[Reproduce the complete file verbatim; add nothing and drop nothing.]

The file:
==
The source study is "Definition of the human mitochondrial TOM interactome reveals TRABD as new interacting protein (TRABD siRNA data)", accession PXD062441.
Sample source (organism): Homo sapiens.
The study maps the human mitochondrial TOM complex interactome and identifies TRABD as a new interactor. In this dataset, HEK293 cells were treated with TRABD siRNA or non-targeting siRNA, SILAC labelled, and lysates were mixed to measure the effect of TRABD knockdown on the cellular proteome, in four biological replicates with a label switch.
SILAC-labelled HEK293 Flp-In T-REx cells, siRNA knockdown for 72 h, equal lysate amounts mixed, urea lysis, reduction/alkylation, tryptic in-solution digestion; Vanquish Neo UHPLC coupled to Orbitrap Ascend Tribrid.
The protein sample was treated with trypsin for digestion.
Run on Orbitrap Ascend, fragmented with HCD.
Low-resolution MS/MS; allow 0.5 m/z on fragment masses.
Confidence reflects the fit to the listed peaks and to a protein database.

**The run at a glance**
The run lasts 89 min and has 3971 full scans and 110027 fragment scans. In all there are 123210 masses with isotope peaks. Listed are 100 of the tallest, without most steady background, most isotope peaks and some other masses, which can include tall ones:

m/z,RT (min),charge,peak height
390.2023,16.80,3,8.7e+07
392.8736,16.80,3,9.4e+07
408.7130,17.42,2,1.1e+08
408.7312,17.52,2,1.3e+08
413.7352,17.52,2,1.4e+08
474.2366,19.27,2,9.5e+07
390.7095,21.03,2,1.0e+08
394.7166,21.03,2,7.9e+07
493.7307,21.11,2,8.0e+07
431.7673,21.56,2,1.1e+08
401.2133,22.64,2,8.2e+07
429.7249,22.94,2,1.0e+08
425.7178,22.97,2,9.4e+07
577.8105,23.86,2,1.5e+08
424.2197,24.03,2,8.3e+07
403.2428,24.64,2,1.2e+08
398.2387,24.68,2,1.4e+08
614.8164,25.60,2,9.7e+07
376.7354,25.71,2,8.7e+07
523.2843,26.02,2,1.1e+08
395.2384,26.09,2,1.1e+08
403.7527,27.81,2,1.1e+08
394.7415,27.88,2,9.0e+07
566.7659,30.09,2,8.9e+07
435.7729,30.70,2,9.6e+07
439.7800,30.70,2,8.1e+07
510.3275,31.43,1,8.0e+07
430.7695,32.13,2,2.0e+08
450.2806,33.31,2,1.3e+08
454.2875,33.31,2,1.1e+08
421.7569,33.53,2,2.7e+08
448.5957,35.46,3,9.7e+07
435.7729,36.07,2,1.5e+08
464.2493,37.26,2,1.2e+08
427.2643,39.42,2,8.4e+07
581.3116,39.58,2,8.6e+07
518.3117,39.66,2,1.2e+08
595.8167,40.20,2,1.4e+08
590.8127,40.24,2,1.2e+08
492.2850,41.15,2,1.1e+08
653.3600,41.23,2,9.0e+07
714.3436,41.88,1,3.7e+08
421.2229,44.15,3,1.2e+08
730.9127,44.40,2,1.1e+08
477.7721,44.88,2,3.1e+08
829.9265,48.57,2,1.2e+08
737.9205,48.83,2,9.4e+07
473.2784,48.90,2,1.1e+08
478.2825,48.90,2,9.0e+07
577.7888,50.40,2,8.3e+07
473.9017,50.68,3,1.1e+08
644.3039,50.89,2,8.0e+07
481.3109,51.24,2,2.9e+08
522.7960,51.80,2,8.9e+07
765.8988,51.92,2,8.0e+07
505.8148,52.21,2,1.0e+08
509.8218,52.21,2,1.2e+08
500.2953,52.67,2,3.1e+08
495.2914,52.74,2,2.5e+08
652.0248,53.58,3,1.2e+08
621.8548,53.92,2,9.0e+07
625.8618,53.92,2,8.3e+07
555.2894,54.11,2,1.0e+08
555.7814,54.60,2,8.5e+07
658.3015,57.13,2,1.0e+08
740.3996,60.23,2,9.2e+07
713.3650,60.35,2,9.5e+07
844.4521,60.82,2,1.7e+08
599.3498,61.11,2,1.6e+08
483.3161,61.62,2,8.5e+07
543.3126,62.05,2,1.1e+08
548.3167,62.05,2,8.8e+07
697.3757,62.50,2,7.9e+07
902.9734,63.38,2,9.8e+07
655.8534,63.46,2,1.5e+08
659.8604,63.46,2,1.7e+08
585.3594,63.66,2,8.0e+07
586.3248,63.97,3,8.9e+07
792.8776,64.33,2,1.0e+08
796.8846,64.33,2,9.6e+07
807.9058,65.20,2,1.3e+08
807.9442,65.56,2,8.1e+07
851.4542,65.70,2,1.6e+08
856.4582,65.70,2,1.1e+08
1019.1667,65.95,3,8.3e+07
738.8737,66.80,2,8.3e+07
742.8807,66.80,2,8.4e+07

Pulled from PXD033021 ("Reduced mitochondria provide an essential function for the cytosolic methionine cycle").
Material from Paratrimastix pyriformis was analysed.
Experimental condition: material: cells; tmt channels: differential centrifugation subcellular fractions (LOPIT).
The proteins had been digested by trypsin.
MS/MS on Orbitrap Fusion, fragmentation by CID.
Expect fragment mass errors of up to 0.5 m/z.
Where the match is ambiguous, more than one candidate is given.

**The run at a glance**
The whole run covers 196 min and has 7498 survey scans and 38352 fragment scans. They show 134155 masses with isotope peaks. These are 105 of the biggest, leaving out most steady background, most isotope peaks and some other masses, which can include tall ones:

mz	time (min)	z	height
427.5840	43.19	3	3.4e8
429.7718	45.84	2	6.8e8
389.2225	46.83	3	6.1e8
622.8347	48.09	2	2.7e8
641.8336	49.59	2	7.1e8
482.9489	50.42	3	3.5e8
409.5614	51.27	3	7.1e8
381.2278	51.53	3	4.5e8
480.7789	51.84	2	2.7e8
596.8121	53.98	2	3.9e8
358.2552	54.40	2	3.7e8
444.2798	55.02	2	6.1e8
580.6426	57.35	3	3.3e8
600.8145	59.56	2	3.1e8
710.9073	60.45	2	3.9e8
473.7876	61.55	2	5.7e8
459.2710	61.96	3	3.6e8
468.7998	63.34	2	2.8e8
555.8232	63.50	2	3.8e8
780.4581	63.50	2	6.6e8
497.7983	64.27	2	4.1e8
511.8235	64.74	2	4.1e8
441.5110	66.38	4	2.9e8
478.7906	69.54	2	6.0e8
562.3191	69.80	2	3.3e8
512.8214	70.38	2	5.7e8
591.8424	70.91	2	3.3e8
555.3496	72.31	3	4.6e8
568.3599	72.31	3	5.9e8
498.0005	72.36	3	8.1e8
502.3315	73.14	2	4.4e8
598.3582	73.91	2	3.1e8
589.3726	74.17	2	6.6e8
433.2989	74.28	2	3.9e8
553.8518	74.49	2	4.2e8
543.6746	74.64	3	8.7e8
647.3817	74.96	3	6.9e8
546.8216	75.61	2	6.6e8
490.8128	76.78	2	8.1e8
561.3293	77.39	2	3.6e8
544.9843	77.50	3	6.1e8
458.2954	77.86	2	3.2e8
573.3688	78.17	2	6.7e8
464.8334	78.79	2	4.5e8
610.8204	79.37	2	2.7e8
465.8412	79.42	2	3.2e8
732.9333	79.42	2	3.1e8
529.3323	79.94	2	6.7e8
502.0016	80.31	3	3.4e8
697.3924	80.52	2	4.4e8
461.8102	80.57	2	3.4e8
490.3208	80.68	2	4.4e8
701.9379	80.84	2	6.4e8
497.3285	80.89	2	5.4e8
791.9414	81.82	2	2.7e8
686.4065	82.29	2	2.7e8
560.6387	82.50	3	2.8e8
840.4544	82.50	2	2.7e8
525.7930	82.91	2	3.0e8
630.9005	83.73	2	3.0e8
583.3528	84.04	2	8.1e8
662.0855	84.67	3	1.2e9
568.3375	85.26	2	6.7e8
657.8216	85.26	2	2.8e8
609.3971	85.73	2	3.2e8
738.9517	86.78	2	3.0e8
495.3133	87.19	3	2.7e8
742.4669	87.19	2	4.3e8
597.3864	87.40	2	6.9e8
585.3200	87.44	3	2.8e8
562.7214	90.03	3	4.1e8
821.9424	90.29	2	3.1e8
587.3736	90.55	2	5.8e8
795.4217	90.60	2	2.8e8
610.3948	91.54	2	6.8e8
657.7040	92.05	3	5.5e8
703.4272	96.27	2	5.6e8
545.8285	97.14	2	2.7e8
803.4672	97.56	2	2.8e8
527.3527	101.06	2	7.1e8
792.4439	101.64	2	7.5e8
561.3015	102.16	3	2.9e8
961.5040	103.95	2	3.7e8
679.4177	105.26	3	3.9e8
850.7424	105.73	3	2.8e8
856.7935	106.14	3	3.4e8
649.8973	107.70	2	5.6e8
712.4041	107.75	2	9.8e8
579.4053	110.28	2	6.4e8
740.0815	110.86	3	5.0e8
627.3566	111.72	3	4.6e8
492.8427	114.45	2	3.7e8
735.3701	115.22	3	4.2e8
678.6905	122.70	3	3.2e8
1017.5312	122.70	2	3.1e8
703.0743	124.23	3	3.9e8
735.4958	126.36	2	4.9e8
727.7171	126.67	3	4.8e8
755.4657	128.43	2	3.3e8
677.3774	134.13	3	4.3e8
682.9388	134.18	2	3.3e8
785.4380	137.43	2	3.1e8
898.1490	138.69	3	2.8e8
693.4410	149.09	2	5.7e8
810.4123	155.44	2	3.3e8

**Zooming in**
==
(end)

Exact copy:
The source study is "Definition of the human mitochondrial TOM interactome reveals TRABD as new interacting protein (TRABD siRNA data)", accession PXD062441.
Sample source (organism): Homo sapiens.
The study maps the human mitochondrial TOM complex interactome and identifies TRABD as a new interactor. In this dataset, HEK293 cells were treated with TRABD siRNA or non-targeting siRNA, SILAC labelled, and lysates were mixed to measure the effect of TRABD knockdown on the cellular proteome, in four biological replicates with a label switch.
SILAC-labelled HEK293 Flp-In T-REx cells, siRNA knockdown for 72 h, equal lysate amounts mixed, urea lysis, reduction/alkylation, tryptic in-solution digestion; Vanquish Neo UHPLC coupled to Orbitrap Ascend Tribrid.
The protein sample was treated with trypsin for digestion.
Run on Orbitrap Ascend, fragmented with HCD.
Low-resolution MS/MS; allow 0.5 m/z on fragment masses.
Confidence reflects the fit to the listed peaks and to a protein database.

**The run at a glance**
The run lasts 89 min and has 3971 full scans and 110027 fragment scans. In all there are 123210 masses with isotope peaks. Listed are 100 of the tallest, without most steady background, most isotope peaks and some other masses, which can include tall ones:

m/z,RT (min),charge,peak height
390.2023,16.80,3,8.7e+07
392.8736,16.80,3,9.4e+07
408.7130,17.42,2,1.1e+08
408.7312,17.52,2,1.3e+08
413.7352,17.52,2,1.4e+08
474.2366,19.27,2,9.5e+07
390.7095,21.03,2,1.0e+08
394.7166,21.03,2,7.9e+07
493.7307,21.11,2,8.0e+07
431.7673,21.56,2,1.1e+08
401.2133,22.64,2,8.2e+07
429.7249,22.94,2,1.0e+08
425.7178,22.97,2,9.4e+07
577.8105,23.86,2,1.5e+08
424.2197,24.03,2,8.3e+07
403.2428,24.64,2,1.2e+08
398.2387,24.68,2,1.4e+08
614.8164,25.60,2,9.7e+07
376.7354,25.71,2,8.7e+07
523.2843,26.02,2,1.1e+08
395.2384,26.09,2,1.1e+08
403.7527,27.81,2,1.1e+08
394.7415,27.88,2,9.0e+07
566.7659,30.09,2,8.9e+07
435.7729,30.70,2,9.6e+07
439.7800,30.70,2,8.1e+07
510.3275,31.43,1,8.0e+07
430.7695,32.13,2,2.0e+08
450.2806,33.31,2,1.3e+08
454.2875,33.31,2,1.1e+08
421.7569,33.53,2,2.7e+08
448.5957,35.46,3,9.7e+07
435.7729,36.07,2,1.5e+08
464.2493,37.26,2,1.2e+08
427.2643,39.42,2,8.4e+07
581.3116,39.58,2,8.6e+07
518.3117,39.66,2,1.2e+08
595.8167,40.20,2,1.4e+08
590.8127,40.24,2,1.2e+08
492.2850,41.15,2,1.1e+08
653.3600,41.23,2,9.0e+07
714.3436,41.88,1,3.7e+08
421.2229,44.15,3,1.2e+08
730.9127,44.40,2,1.1e+08
477.7721,44.88,2,3.1e+08
829.9265,48.57,2,1.2e+08
737.9205,48.83,2,9.4e+07
473.2784,48.90,2,1.1e+08
478.2825,48.90,2,9.0e+07
577.7888,50.40,2,8.3e+07
473.9017,50.68,3,1.1e+08
644.3039,50.89,2,8.0e+07
481.3109,51.24,2,2.9e+08
522.7960,51.80,2,8.9e+07
765.8988,51.92,2,8.0e+07
505.8148,52.21,2,1.0e+08
509.8218,52.21,2,1.2e+08
500.2953,52.67,2,3.1e+08
495.2914,52.74,2,2.5e+08
652.0248,53.58,3,1.2e+08
621.8548,53.92,2,9.0e+07
625.8618,53.92,2,8.3e+07
555.2894,54.11,2,1.0e+08
555.7814,54.60,2,8.5e+07
658.3015,57.13,2,1.0e+08
740.3996,60.23,2,9.2e+07
713.3650,60.35,2,9.5e+07
844.4521,60.82,2,1.7e+08
599.3498,61.11,2,1.6e+08
483.3161,61.62,2,8.5e+07
543.3126,62.05,2,1.1e+08
548.3167,62.05,2,8.8e+07
697.3757,62.50,2,7.9e+07
902.9734,63.38,2,9.8e+07
655.8534,63.46,2,1.5e+08
659.8604,63.46,2,1.7e+08
585.3594,63.66,2,8.0e+07
586.3248,63.97,3,8.9e+07
792.8776,64.33,2,1.0e+08
796.8846,64.33,2,9.6e+07
807.9058,65.20,2,1.3e+08
807.9442,65.56,2,8.1e+07
851.4542,65.70,2,1.6e+08
856.4582,65.70,2,1.1e+08
1019.1667,65.95,3,8.3e+07
738.8737,66.80,2,8.3e+07
742.8807,66.80,2,8.4e+07

Pulled from PXD033021 ("Reduced mitochondria provide an essential function for the cytosolic methionine cycle").
Material from Paratrimastix pyriformis was analysed.
Experimental condition: material: cells; tmt channels: differential centrifugation subcellular fractions (LOPIT).
The proteins had been digested by trypsin.
MS/MS on Orbitrap Fusion, fragmentation by CID.
Expect fragment mass errors of up to 0.5 m/z.
Where the match is ambiguous, more than one candidate is given.

**The run at a glance**
The whole run covers 196 min and has 7498 survey scans and 38352 fragment scans. They show 134155 masses with isotope peaks. These are 105 of the biggest, leaving out most steady background, most isotope peaks and some other masses, which can include tall ones:

mz	time (min)	z	height
427.5840	43.19	3	3.4e8
429.7718	45.84	2	6.8e8
389.2225	46.83	3	6.1e8
622.8347	48.09	2	2.7e8
641.8336	49.59	2	7.1e8
482.9489	50.42	3	3.5e8
409.5614	51.27	3	7.1e8
381.2278	51.53	3	4.5e8
480.7789	51.84	2	2.7e8
596.8121	53.98	2	3.9e8
358.2552	54.40	2	3.7e8
444.2798	55.02	2	6.1e8
580.6426	57.35	3	3.3e8
600.8145	59.56	2	3.1e8
710.9073	60.45	2	3.9e8
473.7876	61.55	2	5.7e8
459.2710	61.96	3	3.6e8
468.7998	63.34	2	2.8e8
555.8232	63.50	2	3.8e8
780.4581	63.50	2	6.6e8
497.7983	64.27	2	4.1e8
511.8235	64.74	2	4.1e8
441.5110	66.38	4	2.9e8
478.7906	69.54	2	6.0e8
562.3191	69.80	2	3.3e8
512.8214	70.38	2	5.7e8
591.8424	70.91	2	3.3e8
555.3496	72.31	3	4.6e8
568.3599	72.31	3	5.9e8
498.0005	72.36	3	8.1e8
502.3315	73.14	2	4.4e8
598.3582	73.91	2	3.1e8
589.3726	74.17	2	6.6e8
433.2989	74.28	2	3.9e8
553.8518	74.49	2	4.2e8
543.6746	74.64	3	8.7e8
647.3817	74.96	3	6.9e8
546.8216	75.61	2	6.6e8
490.8128	76.78	2	8.1e8
561.3293	77.39	2	3.6e8
544.9843	77.50	3	6.1e8
458.2954	77.86	2	3.2e8
573.3688	78.17	2	6.7e8
464.8334	78.79	2	4.5e8
610.8204	79.37	2	2.7e8
465.8412	79.42	2	3.2e8
732.9333	79.42	2	3.1e8
529.3323	79.94	2	6.7e8
502.0016	80.31	3	3.4e8
697.3924	80.52	2	4.4e8
461.8102	80.57	2	3.4e8
490.3208	80.68	2	4.4e8
701.9379	80.84	2	6.4e8
497.3285	80.89	2	5.4e8
791.9414	81.82	2	2.7e8
686.4065	82.29	2	2.7e8
560.6387	82.50	3	2.8e8
840.4544	82.50	2	2.7e8
525.7930	82.91	2	3.0e8
630.9005	83.73	2	3.0e8
583.3528	84.04	2	8.1e8
662.0855	84.67	3	1.2e9
568.3375	85.26	2	6.7e8
657.8216	85.26	2	2.8e8
609.3971	85.73	2	3.2e8
738.9517	86.78	2	3.0e8
495.3133	87.19	3	2.7e8
742.4669	87.19	2	4.3e8
597.3864	87.40	2	6.9e8
585.3200	87.44	3	2.8e8
562.7214	90.03	3	4.1e8
821.9424	90.29	2	3.1e8
587.3736	90.55	2	5.8e8
795.4217	90.60	2	2.8e8
610.3948	91.54	2	6.8e8
657.7040	92.05	3	5.5e8
703.4272	96.27	2	5.6e8
545.8285	97.14	2	2.7e8
803.4672	97.56	2	2.8e8
527.3527	101.06	2	7.1e8
792.4439	101.64	2	7.5e8
561.3015	102.16	3	2.9e8
961.5040	103.95	2	3.7e8
679.4177	105.26	3	3.9e8
850.7424	105.73	3	2.8e8
856.7935	106.14	3	3.4e8
649.8973	107.70	2	5.6e8
712.4041	107.75	2	9.8e8
579.4053	110.28	2	6.4e8
740.0815	110.86	3	5.0e8
627.3566	111.72	3	4.6e8
492.8427	114.45	2	3.7e8
735.3701	115.22	3	4.2e8
678.6905	122.70	3	3.2e8
1017.5312	122.70	2	3.1e8
703.0743	124.23	3	3.9e8
735.4958	126.36	2	4.9e8
727.7171	126.67	3	4.8e8
755.4657	128.43	2	3.3e8
677.3774	134.13	3	4.3e8
682.9388	134.18	2	3.3e8
785.4380	137.43	2	3.1e8
898.1490	138.69	3	2.8e8
693.4410	149.09	2	5.7e8
810.4123	155.44	2	3.3e8

**Zooming in**